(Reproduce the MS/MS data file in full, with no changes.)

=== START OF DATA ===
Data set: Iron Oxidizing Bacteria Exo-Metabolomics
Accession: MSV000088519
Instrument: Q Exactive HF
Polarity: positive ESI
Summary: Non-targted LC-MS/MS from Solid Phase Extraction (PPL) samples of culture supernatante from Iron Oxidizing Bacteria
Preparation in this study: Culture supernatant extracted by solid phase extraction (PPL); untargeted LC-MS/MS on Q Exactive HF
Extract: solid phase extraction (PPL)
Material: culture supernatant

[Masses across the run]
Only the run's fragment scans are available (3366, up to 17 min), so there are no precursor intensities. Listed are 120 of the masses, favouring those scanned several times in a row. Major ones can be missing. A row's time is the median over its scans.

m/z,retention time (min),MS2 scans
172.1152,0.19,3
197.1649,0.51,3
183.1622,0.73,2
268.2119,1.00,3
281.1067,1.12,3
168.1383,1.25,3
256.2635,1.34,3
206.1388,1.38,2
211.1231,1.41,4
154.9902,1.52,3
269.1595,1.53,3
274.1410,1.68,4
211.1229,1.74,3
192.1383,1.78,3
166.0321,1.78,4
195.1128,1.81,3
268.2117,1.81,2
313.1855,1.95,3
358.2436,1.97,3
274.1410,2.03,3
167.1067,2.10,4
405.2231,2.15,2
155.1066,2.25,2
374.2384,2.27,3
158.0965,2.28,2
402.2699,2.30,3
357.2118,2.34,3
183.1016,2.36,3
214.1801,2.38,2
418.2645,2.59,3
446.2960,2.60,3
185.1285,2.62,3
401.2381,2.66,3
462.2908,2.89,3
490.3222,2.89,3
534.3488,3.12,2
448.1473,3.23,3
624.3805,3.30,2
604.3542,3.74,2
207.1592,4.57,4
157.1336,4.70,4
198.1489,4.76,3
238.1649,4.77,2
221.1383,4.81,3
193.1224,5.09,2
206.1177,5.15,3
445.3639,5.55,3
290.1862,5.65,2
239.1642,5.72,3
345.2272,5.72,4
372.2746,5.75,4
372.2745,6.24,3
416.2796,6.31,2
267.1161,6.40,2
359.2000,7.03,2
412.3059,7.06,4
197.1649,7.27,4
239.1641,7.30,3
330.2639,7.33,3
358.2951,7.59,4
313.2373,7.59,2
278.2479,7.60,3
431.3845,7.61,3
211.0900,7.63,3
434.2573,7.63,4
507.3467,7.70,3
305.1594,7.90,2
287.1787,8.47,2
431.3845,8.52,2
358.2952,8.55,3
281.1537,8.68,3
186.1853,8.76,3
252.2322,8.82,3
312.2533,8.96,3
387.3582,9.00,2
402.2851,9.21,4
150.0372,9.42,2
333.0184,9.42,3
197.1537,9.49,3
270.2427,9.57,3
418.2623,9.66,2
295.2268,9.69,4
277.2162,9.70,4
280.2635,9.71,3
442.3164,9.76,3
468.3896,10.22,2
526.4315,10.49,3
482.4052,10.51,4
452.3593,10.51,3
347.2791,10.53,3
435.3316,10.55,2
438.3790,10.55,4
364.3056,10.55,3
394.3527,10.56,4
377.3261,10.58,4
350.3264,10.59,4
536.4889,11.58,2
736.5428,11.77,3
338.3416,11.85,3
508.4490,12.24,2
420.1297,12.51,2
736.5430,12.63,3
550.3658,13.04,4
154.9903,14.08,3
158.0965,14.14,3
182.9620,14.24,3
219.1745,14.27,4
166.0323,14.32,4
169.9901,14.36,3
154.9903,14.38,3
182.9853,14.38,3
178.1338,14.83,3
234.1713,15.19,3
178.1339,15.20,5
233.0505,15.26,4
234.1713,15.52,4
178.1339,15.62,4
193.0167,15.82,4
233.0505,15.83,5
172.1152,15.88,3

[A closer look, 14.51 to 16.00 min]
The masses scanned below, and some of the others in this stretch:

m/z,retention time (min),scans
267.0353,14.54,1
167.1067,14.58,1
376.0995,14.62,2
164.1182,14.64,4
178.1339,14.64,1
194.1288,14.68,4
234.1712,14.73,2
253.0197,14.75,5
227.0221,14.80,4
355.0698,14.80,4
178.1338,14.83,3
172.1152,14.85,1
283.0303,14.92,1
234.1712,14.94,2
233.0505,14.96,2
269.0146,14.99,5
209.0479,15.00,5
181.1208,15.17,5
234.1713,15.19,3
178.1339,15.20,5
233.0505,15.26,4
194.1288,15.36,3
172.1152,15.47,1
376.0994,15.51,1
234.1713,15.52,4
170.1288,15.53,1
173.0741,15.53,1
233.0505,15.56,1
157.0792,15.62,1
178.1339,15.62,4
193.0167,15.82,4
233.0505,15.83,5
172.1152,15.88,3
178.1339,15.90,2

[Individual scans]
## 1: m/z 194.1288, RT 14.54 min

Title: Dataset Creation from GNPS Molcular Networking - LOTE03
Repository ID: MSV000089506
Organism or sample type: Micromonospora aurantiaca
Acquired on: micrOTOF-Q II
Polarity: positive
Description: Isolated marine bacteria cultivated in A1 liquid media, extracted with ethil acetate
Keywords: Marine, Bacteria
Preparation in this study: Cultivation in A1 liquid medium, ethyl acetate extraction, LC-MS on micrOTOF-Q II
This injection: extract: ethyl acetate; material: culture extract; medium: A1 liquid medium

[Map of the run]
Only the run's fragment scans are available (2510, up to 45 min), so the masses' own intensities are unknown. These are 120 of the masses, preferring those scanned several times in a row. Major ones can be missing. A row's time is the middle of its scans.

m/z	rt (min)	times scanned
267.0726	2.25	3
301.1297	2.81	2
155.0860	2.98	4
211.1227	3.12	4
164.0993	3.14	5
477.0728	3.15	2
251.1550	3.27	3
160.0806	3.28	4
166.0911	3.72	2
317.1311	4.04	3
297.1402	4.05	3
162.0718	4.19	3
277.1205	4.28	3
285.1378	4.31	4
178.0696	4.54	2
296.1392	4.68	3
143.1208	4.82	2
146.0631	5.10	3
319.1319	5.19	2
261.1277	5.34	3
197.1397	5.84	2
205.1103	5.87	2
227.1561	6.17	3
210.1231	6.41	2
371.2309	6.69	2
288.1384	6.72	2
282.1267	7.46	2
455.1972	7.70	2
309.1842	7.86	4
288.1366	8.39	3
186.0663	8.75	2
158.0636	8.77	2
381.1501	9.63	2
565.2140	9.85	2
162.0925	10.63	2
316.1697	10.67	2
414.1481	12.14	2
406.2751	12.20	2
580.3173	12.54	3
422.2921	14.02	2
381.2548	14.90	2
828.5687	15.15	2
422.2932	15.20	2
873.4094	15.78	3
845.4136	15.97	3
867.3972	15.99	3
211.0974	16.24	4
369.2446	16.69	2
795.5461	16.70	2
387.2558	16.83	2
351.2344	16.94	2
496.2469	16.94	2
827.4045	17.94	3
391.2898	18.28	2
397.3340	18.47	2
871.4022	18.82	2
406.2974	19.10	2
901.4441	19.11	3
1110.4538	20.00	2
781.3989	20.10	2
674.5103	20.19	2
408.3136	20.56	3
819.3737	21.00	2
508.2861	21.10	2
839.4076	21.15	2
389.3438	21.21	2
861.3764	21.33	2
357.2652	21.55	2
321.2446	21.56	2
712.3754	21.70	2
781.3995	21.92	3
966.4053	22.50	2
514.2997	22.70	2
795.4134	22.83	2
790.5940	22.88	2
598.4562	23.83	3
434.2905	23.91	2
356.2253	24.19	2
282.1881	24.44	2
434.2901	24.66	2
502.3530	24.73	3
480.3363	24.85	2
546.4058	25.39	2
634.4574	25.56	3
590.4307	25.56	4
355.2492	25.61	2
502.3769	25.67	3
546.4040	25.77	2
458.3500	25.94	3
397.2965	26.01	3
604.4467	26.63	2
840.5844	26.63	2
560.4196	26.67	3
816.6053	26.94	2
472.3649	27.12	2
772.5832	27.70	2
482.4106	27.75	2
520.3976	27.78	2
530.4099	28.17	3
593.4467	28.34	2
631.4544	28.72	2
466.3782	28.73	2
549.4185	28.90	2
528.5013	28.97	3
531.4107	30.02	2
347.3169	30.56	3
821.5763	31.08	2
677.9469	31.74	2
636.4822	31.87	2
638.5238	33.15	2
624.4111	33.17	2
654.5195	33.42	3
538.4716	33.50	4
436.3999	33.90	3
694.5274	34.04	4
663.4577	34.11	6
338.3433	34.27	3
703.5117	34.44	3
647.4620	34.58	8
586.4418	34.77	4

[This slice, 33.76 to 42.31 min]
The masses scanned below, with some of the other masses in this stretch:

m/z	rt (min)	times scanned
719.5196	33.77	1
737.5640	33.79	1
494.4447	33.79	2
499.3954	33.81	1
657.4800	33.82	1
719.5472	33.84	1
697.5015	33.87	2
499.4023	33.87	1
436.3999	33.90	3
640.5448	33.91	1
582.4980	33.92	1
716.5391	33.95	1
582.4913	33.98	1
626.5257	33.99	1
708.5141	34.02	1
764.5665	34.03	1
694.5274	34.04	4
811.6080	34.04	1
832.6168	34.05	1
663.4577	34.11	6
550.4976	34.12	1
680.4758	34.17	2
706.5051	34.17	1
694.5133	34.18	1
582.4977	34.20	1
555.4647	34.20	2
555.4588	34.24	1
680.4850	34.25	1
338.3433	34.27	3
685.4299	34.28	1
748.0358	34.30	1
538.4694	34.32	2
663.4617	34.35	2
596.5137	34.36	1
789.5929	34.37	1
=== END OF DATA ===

Data set: Iron Oxidizing Bacteria Exo-Metabolomics
Accession: MSV000088519
Instrument: Q Exactive HF
Polarity: positive ESI
Summary: Non-targted LC-MS/MS from Solid Phase Extraction (PPL) samples of culture supernatante from Iron Oxidizing Bacteria
Preparation in this study: Culture supernatant extracted by solid phase extraction (PPL); untargeted LC-MS/MS on Q Exactive HF
Extract: solid phase extraction (PPL)
Material: culture supernatant

[Masses across the run]
Only the run's fragment scans are available (3366, up to 17 min), so there are no precursor intensities. Listed are 120 of the masses, favouring those scanned several times in a row. Major ones can be missing. A row's time is the median over its scans.

m/z,retention time (min),MS2 scans
172.1152,0.19,3
197.1649,0.51,3
183.1622,0.73,2
268.2119,1.00,3
281.1067,1.12,3
168.1383,1.25,3
256.2635,1.34,3
206.1388,1.38,2
211.1231,1.41,4
154.9902,1.52,3
269.1595,1.53,3
274.1410,1.68,4
211.1229,1.74,3
192.1383,1.78,3
166.0321,1.78,4
195.1128,1.81,3
268.2117,1.81,2
313.1855,1.95,3
358.2436,1.97,3
274.1410,2.03,3
167.1067,2.10,4
405.2231,2.15,2
155.1066,2.25,2
374.2384,2.27,3
158.0965,2.28,2
402.2699,2.30,3
357.2118,2.34,3
183.1016,2.36,3
214.1801,2.38,2
418.2645,2.59,3
446.2960,2.60,3
185.1285,2.62,3
401.2381,2.66,3
462.2908,2.89,3
490.3222,2.89,3
534.3488,3.12,2
448.1473,3.23,3
624.3805,3.30,2
604.3542,3.74,2
207.1592,4.57,4
157.1336,4.70,4
198.1489,4.76,3
238.1649,4.77,2
221.1383,4.81,3
193.1224,5.09,2
206.1177,5.15,3
445.3639,5.55,3
290.1862,5.65,2
239.1642,5.72,3
345.2272,5.72,4
372.2746,5.75,4
372.2745,6.24,3
416.2796,6.31,2
267.1161,6.40,2
359.2000,7.03,2
412.3059,7.06,4
197.1649,7.27,4
239.1641,7.30,3
330.2639,7.33,3
358.2951,7.59,4
313.2373,7.59,2
278.2479,7.60,3
431.3845,7.61,3
211.0900,7.63,3
434.2573,7.63,4
507.3467,7.70,3
305.1594,7.90,2
287.1787,8.47,2
431.3845,8.52,2
358.2952,8.55,3
281.1537,8.68,3
186.1853,8.76,3
252.2322,8.82,3
312.2533,8.96,3
387.3582,9.00,2
402.2851,9.21,4
150.0372,9.42,2
333.0184,9.42,3
197.1537,9.49,3
270.2427,9.57,3
418.2623,9.66,2
295.2268,9.69,4
277.2162,9.70,4
280.2635,9.71,3
442.3164,9.76,3
468.3896,10.22,2
526.4315,10.49,3
482.4052,10.51,4
452.3593,10.51,3
347.2791,10.53,3
435.3316,10.55,2
438.3790,10.55,4
364.3056,10.55,3
394.3527,10.56,4
377.3261,10.58,4
350.3264,10.59,4
536.4889,11.58,2
736.5428,11.77,3
338.3416,11.85,3
508.4490,12.24,2
420.1297,12.51,2
736.5430,12.63,3
550.3658,13.04,4
154.9903,14.08,3
158.0965,14.14,3
182.9620,14.24,3
219.1745,14.27,4
166.0323,14.32,4
169.9901,14.36,3
154.9903,14.38,3
182.9853,14.38,3
178.1338,14.83,3
234.1713,15.19,3
178.1339,15.20,5
233.0505,15.26,4
234.1713,15.52,4
178.1339,15.62,4
193.0167,15.82,4
233.0505,15.83,5
172.1152,15.88,3

[A closer look, 14.51 to 16.00 min]
The masses scanned below, and some of the others in this stretch:

m/z,retention time (min),scans
267.0353,14.54,1
167.1067,14.58,1
376.0995,14.62,2
164.1182,14.64,4
178.1339,14.64,1
194.1288,14.68,4
234.1712,14.73,2
253.0197,14.75,5
227.0221,14.80,4
355.0698,14.80,4
178.1338,14.83,3
172.1152,14.85,1
283.0303,14.92,1
234.1712,14.94,2
233.0505,14.96,2
269.0146,14.99,5
209.0479,15.00,5
181.1208,15.17,5
234.1713,15.19,3
178.1339,15.20,5
233.0505,15.26,4
194.1288,15.36,3
172.1152,15.47,1
376.0994,15.51,1
234.1713,15.52,4
170.1288,15.53,1
173.0741,15.53,1
233.0505,15.56,1
157.0792,15.62,1
178.1339,15.62,4
193.0167,15.82,4
233.0505,15.83,5
172.1152,15.88,3
178.1339,15.90,2

[Individual scans]
## 1: m/z 194.1288, RT 14.54 min

Title: Dataset Creation from GNPS Molcular Networking - LOTE03
Repository ID: MSV000089506
Organism or sample type: Micromonospora aurantiaca
Acquired on: micrOTOF-Q II
Polarity: positive
Description: Isolated marine bacteria cultivated in A1 liquid media, extracted with ethil acetate
Keywords: Marine, Bacteria
Preparation in this study: Cultivation in A1 liquid medium, ethyl acetate extraction, LC-MS on micrOTOF-Q II
This injection: extract: ethyl acetate; material: culture extract; medium: A1 liquid medium

[Map of the run]
Only the run's fragment scans are available (2510, up to 45 min), so the masses' own intensities are unknown. These are 120 of the masses, preferring those scanned several times in a row. Major ones can be missing. A row's time is the middle of its scans.

m/z	rt (min)	times scanned
267.0726	2.25	3
301.1297	2.81	2
155.0860	2.98	4
211.1227	3.12	4
164.0993	3.14	5
477.0728	3.15	2
251.1550	3.27	3
160.0806	3.28	4
166.0911	3.72	2
317.1311	4.04	3
297.1402	4.05	3
162.0718	4.19	3
277.1205	4.28	3
285.1378	4.31	4
178.0696	4.54	2
296.1392	4.68	3
143.1208	4.82	2
146.0631	5.10	3
319.1319	5.19	2
261.1277	5.34	3
197.1397	5.84	2
205.1103	5.87	2
227.1561	6.17	3
210.1231	6.41	2
371.2309	6.69	2
288.1384	6.72	2
282.1267	7.46	2
455.1972	7.70	2
309.1842	7.86	4
288.1366	8.39	3
186.0663	8.75	2
158.0636	8.77	2
381.1501	9.63	2
565.2140	9.85	2
162.0925	10.63	2
316.1697	10.67	2
414.1481	12.14	2
406.2751	12.20	2
580.3173	12.54	3
422.2921	14.02	2
381.2548	14.90	2
828.5687	15.15	2
422.2932	15.20	2
873.4094	15.78	3
845.4136	15.97	3
867.3972	15.99	3
211.0974	16.24	4
369.2446	16.69	2
795.5461	16.70	2
387.2558	16.83	2
351.2344	16.94	2
496.2469	16.94	2
827.4045	17.94	3
391.2898	18.28	2
397.3340	18.47	2
871.4022	18.82	2
406.2974	19.10	2
901.4441	19.11	3
1110.4538	20.00	2
781.3989	20.10	2
674.5103	20.19	2
408.3136	20.56	3
819.3737	21.00	2
508.2861	21.10	2
839.4076	21.15	2
389.3438	21.21	2
861.3764	21.33	2
357.2652	21.55	2
321.2446	21.56	2
712.3754	21.70	2
781.3995	21.92	3
966.4053	22.50	2
514.2997	22.70	2
795.4134	22.83	2
790.5940	22.88	2
598.4562	23.83	3
434.2905	23.91	2
356.2253	24.19	2
282.1881	24.44	2
434.2901	24.66	2
502.3530	24.73	3
480.3363	24.85	2
546.4058	25.39	2
634.4574	25.56	3
590.4307	25.56	4
355.2492	25.61	2
502.3769	25.67	3
546.4040	25.77	2
458.3500	25.94	3
397.2965	26.01	3
604.4467	26.63	2
840.5844	26.63	2
560.4196	26.67	3
816.6053	26.94	2
472.3649	27.12	2
772.5832	27.70	2
482.4106	27.75	2
520.3976	27.78	2
530.4099	28.17	3
593.4467	28.34	2
631.4544	28.72	2
466.3782	28.73	2
549.4185	28.90	2
528.5013	28.97	3
531.4107	30.02	2
347.3169	30.56	3
821.5763	31.08	2
677.9469	31.74	2
636.4822	31.87	2
638.5238	33.15	2
624.4111	33.17	2
654.5195	33.42	3
538.4716	33.50	4
436.3999	33.90	3
694.5274	34.04	4
663.4577	34.11	6
338.3433	34.27	3
703.5117	34.44	3
647.4620	34.58	8
586.4418	34.77	4

[This slice, 33.76 to 42.31 min]
The masses scanned below, with some of the other masses in this stretch:

m/z	rt (min)	times scanned
719.5196	33.77	1
737.5640	33.79	1
494.4447	33.79	2
499.3954	33.81	1
657.4800	33.82	1
719.5472	33.84	1
697.5015	33.87	2
499.4023	33.87	1
436.3999	33.90	3
640.5448	33.91	1
582.4980	33.92	1
716.5391	33.95	1
582.4913	33.98	1
626.5257	33.99	1
708.5141	34.02	1
764.5665	34.03	1
694.5274	34.04	4
811.6080	34.04	1
832.6168	34.05	1
663.4577	34.11	6
550.4976	34.12	1
680.4758	34.17	2
706.5051	34.17	1
694.5133	34.18	1
582.4977	34.20	1
555.4647	34.20	2
555.4588	34.24	1
680.4850	34.25	1
338.3433	34.27	3
685.4299	34.28	1
748.0358	34.30	1
538.4694	34.32	2
663.4617	34.35	2
596.5137	34.36	1
789.5929	34.37	1